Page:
Atlanta Hawks head coach Lloyd Pierce coaches up Jeremy Lin against the Milwaukee Bucks during the second half in a NBA basketball game at State Farm Arena on Sunday, Jan. 13, 2019, in Atlanta. Curtis Compton/
Photo: Compton
Photo: Compton

Turnovers: Hawks learning to play in a crowd

The Hawks have a turnover problem.

Lloyd Pierce knows it, understands it and is working to solve it. Sometimes, it leaves the head coach at a loss for answers.

The Hawks commit an NBA-worst 18.9 turnovers per game. That’s 2.9 more than the Suns, second worst at 16.0 per game. 

“With each guy, it’s almost the same,” Pierce said before the Hawks lost to the Bucks Sunday afternoon. “Generally speaking, it’s playing in a crowd. When you play in a crowd, bad things happen. Simple play is the term we use, make the simple play. You see a crowd, get off the basketball. Don’t attack the crowd. You’ve drawn the crowd, now get off the basketball. Let someone else attack where there no longer is a crowd.”

The Hawks went out in that 133-114 loss and committed 24 turnovers that led to a staggering 36 Bucks points.

“With the guards, Trae (Young) and Jeremy (Lin), they are downhill a lot,” Pierce added prior to the game. “It’s trying to figure out how to get downhill versus when you do attack and the crowd converges. Where are the reads? Some of them are just unexplainable. I can’t put it any other way. I don’t think some of them are malicious. Some of them are just part of the game when we try to play fast some times or we just have a mental breakdown here and there.”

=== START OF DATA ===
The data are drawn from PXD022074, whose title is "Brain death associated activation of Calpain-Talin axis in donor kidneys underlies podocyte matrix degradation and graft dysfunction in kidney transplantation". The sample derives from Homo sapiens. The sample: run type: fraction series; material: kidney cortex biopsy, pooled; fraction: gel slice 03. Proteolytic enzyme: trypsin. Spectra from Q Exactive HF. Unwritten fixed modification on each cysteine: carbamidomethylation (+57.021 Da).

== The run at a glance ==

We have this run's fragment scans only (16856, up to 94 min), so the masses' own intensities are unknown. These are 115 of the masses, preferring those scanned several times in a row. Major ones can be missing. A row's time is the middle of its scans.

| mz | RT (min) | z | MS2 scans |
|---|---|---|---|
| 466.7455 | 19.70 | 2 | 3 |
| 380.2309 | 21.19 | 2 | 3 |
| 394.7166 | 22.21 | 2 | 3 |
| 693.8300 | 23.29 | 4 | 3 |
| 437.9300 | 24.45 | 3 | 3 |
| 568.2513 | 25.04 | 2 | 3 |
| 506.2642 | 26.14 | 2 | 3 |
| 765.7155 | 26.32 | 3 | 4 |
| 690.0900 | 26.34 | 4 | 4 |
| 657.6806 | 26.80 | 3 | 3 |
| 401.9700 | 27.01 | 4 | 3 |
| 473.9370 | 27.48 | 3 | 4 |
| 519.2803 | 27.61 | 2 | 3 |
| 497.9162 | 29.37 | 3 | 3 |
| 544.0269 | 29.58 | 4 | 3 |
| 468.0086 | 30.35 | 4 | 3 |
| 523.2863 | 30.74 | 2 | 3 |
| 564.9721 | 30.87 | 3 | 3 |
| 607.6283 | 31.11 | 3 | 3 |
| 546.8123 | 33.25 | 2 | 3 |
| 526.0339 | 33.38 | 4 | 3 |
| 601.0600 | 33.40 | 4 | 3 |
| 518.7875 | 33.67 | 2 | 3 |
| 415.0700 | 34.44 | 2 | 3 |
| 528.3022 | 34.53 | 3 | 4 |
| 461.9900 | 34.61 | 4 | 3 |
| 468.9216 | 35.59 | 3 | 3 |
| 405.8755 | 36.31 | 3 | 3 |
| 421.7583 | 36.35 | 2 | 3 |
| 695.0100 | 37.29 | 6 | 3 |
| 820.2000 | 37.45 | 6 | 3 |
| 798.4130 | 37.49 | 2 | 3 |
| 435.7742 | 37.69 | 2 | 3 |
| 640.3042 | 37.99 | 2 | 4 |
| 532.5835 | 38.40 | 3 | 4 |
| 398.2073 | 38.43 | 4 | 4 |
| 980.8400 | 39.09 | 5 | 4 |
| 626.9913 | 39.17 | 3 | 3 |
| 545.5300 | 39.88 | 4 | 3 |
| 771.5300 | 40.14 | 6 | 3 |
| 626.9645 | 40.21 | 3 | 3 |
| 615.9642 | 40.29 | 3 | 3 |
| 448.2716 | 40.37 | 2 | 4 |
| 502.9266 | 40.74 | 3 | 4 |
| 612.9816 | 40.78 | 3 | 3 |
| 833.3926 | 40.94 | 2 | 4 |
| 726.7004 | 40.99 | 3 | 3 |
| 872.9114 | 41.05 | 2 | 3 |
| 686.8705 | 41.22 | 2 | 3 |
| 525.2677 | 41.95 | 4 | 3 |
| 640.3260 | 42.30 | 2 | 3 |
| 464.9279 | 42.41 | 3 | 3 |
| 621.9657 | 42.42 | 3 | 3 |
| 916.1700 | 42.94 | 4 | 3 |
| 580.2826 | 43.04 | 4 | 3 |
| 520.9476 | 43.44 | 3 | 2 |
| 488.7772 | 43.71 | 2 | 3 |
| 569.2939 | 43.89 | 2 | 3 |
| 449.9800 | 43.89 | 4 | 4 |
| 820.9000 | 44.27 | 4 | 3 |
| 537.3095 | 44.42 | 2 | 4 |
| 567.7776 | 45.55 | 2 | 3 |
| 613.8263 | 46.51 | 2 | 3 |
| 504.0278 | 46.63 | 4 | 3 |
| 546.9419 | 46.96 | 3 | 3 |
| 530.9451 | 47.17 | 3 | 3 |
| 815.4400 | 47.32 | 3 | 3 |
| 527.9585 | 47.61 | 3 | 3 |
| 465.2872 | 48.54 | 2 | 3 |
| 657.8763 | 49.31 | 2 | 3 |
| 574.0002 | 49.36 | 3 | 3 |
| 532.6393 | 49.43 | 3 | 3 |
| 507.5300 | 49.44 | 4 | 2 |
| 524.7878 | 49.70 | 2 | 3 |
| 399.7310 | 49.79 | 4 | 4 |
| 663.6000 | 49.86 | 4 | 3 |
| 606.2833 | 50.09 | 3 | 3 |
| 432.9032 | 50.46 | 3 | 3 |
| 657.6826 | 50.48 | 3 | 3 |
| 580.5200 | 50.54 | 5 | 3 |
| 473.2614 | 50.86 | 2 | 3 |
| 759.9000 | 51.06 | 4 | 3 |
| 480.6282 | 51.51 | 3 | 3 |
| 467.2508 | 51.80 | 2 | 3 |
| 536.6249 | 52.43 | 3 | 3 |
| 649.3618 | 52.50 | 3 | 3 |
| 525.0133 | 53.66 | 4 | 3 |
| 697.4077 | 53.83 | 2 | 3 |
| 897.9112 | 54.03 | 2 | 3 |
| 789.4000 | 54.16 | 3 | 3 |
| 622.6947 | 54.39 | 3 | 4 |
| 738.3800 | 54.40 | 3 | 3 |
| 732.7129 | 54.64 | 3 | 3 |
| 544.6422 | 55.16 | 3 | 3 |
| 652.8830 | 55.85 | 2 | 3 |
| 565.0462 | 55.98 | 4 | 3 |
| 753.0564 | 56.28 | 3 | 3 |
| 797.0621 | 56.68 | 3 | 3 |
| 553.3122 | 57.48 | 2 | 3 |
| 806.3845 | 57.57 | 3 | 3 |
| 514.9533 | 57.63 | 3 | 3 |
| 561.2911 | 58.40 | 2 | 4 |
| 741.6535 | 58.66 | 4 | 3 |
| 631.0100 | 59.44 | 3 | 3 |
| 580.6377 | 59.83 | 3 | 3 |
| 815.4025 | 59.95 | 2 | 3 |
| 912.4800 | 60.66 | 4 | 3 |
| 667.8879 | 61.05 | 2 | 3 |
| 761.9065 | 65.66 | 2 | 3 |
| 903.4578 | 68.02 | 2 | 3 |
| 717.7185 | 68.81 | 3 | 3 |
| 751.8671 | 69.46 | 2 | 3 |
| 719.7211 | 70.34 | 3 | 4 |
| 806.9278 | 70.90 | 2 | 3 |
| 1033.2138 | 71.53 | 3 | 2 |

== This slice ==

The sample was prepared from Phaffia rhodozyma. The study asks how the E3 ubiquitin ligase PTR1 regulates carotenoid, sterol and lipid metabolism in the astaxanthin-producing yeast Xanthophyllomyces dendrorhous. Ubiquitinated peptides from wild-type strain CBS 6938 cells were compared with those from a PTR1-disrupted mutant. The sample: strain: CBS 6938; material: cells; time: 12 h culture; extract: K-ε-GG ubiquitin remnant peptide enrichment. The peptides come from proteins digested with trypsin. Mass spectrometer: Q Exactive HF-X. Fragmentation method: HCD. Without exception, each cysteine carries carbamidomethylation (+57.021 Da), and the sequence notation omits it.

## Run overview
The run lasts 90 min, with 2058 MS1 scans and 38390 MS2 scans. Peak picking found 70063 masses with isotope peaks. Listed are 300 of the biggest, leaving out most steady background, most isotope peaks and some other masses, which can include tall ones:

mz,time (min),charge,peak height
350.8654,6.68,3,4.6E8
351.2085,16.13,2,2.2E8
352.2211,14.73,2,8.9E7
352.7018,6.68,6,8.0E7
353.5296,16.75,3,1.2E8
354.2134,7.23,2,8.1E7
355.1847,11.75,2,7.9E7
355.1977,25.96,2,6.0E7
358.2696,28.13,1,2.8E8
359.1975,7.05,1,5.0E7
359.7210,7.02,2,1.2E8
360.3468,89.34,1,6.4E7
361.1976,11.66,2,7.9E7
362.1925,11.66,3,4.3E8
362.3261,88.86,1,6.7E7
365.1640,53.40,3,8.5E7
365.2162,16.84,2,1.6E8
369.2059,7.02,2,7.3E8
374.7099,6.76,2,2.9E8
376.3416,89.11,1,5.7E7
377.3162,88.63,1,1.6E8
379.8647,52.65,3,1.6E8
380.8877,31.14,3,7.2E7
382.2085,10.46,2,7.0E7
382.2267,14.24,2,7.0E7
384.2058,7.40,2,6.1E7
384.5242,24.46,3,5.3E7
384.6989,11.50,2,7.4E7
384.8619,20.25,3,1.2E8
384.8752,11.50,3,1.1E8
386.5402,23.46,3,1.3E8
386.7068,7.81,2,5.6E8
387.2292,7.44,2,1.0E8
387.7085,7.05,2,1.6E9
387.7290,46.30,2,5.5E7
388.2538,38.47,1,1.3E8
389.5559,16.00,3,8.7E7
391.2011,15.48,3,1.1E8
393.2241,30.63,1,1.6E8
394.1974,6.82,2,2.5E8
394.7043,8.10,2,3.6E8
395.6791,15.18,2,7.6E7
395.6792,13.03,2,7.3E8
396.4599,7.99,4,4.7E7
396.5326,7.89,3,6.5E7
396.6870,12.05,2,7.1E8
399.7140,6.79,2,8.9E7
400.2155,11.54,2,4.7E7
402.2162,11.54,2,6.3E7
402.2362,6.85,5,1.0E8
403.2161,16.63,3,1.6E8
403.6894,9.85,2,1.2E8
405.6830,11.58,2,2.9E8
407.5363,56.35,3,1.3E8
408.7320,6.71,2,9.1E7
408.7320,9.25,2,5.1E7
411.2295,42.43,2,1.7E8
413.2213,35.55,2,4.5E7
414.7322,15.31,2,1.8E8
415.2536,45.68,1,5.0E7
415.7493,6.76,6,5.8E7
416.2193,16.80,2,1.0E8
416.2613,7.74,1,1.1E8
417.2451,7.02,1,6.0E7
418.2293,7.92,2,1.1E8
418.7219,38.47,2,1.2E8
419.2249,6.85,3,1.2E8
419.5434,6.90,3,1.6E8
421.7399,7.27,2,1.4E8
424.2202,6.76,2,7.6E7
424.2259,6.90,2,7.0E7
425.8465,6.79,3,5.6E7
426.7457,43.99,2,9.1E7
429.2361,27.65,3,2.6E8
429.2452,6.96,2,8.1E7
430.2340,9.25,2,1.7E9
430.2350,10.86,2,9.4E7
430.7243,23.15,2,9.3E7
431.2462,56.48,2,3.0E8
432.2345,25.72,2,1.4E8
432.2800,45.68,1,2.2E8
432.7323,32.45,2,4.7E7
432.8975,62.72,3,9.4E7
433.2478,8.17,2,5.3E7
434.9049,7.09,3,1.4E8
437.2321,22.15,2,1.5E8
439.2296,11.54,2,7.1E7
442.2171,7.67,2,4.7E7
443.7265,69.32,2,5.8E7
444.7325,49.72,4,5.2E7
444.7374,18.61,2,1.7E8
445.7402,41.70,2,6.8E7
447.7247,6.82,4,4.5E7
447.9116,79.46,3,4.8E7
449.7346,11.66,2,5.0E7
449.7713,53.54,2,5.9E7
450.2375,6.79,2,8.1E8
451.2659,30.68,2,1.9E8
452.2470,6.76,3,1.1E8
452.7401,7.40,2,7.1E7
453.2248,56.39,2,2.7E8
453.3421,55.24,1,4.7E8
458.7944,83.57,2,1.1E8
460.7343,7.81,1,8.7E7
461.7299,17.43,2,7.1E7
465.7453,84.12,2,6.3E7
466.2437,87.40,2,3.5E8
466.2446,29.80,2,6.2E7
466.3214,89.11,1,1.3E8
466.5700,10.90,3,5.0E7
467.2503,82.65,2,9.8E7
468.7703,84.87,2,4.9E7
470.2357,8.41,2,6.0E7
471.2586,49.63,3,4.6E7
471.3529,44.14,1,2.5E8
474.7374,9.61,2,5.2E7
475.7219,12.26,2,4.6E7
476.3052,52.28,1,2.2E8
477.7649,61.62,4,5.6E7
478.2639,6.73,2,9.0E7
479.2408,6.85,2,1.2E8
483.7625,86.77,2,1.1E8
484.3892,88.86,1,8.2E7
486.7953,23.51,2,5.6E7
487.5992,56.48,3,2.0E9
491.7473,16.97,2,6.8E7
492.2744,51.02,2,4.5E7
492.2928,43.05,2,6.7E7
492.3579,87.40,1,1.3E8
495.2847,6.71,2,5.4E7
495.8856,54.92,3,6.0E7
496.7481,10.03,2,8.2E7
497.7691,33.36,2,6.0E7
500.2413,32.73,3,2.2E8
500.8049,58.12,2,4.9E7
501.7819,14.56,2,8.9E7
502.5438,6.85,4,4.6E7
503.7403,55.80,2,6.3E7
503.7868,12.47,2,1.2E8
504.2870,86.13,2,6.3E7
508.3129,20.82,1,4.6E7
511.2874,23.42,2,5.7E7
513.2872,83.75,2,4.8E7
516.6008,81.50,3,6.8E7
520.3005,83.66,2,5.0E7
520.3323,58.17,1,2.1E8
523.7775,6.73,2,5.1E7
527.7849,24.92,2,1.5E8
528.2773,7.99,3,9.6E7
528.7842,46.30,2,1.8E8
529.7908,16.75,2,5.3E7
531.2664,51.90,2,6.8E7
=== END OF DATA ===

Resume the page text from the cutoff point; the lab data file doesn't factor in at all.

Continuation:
Young is fourth in the NBA with an average of 4.0 turnovers per game. The rookie has the ball in his hands a great deal of the time. He is tasked with carrying out Pierce’s plan of getting to the basket. Pierce repeated his mantra: “We like the 3. We love the rim.” He noted the Hawks are tops in the league in shots at the rim. It’s when an attacking player draws the crowd that the right play must be made.

“It’s definitely a reoccurring problem,” rookie shooting guard Kevin Huerter said. “I like to think guys are just trying to make plays but we get a little careless with the ball in some possessions.

“We have a lot of bigs who can jump. A lot of times our guards, including myself, are trying to throw it low where it’s tough for them to go get it. We’ve just got to throw it up and let them go catch it.”

In the Hawks’ 43 games this season, they have committed 20 or more turnovers 16 times.

“We play really fast and I think that’s a reason why we turn the ball over so much,” Young said. “We have to work on going fast but being under control. I think that is something that we as a team can get better at and me, for sure, as well.”

Pierce insists the Hawks are getting better of reacting with the ball in a crowd. It has been studied. It has been addressed. There have been times when the results have been positive.

And then sometimes …

“There is a lot of turnovers that occur that there is no rhyme or reason for and I can’t give you an answer,” Pierce said. “I have no idea what happens sometimes.”

Pierce said he addressed the turnover issue with the team on Monday in a lengthy film session before practice.

Offensive efficiency is an important stat for the Hawks, a formula that includes field goals attempted, offensive rebounds, turnovers and free throws. On Nov. 30, Pierce said the team made offensive rebounding a point of emphasis. Since then, added by the return of John Collins, the Hawks are No. 1 in the league in the category.

Pierce marked Jan. 14 as the day turnovers became a point of emphasis to better the team’s offensive efficiency.

“We are going to pay a lot of attention to that area,” Pierce said.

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